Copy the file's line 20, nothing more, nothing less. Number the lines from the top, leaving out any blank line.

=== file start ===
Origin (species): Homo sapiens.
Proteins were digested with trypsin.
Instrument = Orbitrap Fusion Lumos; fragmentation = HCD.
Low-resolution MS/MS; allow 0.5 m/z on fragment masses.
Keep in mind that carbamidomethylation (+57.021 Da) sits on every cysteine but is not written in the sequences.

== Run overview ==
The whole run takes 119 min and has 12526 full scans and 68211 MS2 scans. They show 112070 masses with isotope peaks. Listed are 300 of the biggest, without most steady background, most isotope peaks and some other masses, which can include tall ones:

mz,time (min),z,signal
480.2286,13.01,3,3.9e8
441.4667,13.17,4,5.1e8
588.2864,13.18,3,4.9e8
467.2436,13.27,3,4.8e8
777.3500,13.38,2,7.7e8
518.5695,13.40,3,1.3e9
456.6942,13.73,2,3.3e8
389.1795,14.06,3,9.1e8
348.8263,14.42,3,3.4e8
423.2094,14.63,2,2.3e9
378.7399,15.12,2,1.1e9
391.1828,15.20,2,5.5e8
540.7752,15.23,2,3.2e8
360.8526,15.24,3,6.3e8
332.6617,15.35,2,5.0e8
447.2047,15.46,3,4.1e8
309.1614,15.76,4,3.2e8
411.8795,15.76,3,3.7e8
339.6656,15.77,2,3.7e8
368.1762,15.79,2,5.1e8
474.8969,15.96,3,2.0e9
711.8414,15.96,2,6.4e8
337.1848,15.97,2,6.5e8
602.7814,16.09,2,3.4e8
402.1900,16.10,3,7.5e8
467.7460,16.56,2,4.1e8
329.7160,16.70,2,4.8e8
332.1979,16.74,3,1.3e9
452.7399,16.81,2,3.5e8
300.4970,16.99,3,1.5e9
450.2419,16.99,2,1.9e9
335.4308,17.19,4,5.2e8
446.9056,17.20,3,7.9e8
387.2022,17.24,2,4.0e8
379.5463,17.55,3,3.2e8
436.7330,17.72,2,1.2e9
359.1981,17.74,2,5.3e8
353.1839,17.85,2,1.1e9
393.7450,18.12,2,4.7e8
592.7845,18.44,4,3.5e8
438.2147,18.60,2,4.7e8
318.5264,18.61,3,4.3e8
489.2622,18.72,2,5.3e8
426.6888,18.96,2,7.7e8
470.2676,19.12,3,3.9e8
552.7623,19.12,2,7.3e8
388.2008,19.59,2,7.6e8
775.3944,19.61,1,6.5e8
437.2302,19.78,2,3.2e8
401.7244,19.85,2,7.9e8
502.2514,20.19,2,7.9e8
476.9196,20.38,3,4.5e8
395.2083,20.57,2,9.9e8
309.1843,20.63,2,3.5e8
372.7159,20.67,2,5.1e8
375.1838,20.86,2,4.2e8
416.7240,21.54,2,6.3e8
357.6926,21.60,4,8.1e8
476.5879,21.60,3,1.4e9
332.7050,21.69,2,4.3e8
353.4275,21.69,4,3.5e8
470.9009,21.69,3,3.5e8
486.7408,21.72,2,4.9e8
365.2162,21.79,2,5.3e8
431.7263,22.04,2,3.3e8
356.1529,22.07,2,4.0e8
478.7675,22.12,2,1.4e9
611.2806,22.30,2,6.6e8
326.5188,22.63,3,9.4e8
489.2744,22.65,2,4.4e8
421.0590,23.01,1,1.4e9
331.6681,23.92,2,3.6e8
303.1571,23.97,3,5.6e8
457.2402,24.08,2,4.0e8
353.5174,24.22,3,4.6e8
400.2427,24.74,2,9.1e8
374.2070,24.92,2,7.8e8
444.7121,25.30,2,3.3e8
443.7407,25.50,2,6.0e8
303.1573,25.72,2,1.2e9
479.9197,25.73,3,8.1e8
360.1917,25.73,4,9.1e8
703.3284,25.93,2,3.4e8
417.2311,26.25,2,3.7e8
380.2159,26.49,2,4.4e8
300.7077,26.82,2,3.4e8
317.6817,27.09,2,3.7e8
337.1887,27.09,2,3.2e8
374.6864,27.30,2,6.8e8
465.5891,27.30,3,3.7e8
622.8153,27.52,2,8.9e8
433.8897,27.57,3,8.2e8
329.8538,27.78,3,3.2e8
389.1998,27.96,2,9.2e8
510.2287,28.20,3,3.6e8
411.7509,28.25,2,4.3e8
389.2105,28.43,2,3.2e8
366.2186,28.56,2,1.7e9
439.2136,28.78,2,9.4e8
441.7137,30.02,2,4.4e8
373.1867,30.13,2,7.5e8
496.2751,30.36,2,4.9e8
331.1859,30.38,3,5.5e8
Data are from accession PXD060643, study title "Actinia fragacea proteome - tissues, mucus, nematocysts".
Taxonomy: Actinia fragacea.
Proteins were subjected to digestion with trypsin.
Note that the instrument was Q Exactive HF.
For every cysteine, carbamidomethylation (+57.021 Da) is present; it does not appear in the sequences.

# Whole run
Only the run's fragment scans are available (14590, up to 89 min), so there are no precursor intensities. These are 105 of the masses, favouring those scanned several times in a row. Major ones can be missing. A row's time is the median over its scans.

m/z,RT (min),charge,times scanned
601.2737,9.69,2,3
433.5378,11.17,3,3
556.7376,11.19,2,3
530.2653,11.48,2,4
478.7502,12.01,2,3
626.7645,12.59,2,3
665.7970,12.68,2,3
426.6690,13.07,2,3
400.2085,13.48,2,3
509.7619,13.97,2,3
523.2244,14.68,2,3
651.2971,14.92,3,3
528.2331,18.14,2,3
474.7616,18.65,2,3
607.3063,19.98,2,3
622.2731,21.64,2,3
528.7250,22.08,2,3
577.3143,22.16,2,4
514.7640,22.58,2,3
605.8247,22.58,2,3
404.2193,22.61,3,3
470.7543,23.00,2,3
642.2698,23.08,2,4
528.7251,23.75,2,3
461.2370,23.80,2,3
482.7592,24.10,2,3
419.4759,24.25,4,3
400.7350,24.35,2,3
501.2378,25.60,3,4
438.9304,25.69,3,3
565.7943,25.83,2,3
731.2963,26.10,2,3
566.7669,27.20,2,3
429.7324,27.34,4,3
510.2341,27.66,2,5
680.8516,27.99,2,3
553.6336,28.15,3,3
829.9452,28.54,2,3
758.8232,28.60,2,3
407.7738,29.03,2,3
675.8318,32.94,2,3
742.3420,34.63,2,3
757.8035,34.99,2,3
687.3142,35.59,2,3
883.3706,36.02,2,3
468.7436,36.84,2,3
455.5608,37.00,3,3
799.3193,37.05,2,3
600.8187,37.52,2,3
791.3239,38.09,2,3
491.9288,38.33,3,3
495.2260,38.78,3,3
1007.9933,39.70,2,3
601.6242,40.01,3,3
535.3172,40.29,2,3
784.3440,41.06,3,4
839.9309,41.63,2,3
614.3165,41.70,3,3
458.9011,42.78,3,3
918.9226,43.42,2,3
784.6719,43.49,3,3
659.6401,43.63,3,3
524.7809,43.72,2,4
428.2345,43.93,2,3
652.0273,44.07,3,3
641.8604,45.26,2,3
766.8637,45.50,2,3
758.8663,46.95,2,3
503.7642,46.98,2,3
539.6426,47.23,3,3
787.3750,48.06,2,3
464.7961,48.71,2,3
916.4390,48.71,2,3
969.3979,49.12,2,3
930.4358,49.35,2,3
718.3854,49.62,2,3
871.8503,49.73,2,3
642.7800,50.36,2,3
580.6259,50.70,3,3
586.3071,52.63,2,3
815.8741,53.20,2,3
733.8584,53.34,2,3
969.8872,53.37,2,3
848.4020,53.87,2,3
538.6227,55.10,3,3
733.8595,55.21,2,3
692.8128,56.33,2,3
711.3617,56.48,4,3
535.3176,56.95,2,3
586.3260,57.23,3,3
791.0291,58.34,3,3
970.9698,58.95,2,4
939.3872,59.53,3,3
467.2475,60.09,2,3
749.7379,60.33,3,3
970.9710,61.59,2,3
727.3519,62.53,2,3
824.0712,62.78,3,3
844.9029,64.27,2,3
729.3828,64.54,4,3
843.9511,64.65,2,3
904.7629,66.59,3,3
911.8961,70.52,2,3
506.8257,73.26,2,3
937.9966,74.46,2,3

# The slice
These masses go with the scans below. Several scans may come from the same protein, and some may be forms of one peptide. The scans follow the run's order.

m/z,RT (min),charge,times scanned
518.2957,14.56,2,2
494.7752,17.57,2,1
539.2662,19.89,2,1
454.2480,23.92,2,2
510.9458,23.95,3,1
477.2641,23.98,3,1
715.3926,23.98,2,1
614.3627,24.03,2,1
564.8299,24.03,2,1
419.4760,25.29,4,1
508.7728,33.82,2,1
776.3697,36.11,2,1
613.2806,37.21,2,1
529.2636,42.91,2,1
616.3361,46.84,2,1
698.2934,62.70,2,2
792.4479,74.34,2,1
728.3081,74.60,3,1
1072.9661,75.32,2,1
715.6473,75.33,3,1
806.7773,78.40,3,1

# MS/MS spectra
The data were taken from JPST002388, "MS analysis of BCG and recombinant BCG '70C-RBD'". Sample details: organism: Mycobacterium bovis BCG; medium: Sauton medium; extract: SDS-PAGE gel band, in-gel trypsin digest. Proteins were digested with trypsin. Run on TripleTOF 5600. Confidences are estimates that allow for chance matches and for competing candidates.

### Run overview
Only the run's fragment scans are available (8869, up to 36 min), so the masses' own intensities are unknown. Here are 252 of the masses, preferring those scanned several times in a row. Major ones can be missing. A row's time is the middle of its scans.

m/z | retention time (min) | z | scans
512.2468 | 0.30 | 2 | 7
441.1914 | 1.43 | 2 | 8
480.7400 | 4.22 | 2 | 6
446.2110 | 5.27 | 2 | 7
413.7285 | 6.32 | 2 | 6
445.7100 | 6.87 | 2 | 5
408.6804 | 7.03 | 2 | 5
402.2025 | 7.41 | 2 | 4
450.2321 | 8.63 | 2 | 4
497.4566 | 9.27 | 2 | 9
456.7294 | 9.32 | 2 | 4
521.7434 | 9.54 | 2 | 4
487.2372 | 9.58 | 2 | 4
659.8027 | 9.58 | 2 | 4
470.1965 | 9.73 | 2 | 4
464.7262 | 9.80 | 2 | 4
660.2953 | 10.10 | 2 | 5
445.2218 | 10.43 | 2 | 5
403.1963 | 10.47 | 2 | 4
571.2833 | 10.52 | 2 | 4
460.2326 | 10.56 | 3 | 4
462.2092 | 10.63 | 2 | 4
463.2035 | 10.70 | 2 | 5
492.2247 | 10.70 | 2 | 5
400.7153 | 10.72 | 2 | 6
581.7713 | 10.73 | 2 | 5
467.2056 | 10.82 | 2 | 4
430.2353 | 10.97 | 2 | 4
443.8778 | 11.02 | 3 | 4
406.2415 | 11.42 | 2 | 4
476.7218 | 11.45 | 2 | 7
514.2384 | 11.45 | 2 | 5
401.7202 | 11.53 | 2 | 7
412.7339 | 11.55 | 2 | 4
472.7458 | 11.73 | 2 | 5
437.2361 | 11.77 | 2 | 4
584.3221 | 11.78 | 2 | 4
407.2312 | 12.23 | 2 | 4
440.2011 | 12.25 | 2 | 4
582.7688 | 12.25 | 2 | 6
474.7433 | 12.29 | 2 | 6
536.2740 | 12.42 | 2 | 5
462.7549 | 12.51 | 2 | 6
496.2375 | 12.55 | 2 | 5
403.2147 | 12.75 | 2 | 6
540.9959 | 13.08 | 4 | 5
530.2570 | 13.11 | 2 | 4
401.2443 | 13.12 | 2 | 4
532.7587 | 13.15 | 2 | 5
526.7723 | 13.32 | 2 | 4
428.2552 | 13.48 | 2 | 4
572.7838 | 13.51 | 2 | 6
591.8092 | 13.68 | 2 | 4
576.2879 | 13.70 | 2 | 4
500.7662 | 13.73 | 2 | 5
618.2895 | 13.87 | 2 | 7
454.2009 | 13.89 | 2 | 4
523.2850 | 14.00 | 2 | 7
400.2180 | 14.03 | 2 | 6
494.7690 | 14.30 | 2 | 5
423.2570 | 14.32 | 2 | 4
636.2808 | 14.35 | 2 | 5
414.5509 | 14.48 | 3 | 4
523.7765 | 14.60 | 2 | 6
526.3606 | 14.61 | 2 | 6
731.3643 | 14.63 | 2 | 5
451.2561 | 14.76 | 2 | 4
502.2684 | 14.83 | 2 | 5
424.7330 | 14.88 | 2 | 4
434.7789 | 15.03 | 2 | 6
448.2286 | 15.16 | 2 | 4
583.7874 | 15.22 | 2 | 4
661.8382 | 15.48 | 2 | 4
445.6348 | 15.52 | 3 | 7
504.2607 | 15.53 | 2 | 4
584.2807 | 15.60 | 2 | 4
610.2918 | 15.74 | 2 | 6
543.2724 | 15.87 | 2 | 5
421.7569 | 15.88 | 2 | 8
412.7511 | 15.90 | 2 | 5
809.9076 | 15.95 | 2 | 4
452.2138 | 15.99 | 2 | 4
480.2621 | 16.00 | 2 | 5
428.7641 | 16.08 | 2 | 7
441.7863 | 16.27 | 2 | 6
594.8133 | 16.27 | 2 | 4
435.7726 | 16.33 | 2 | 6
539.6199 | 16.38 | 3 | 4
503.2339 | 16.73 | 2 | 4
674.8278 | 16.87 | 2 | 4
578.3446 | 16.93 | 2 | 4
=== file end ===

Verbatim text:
391.1828,15.20,2,5.5e8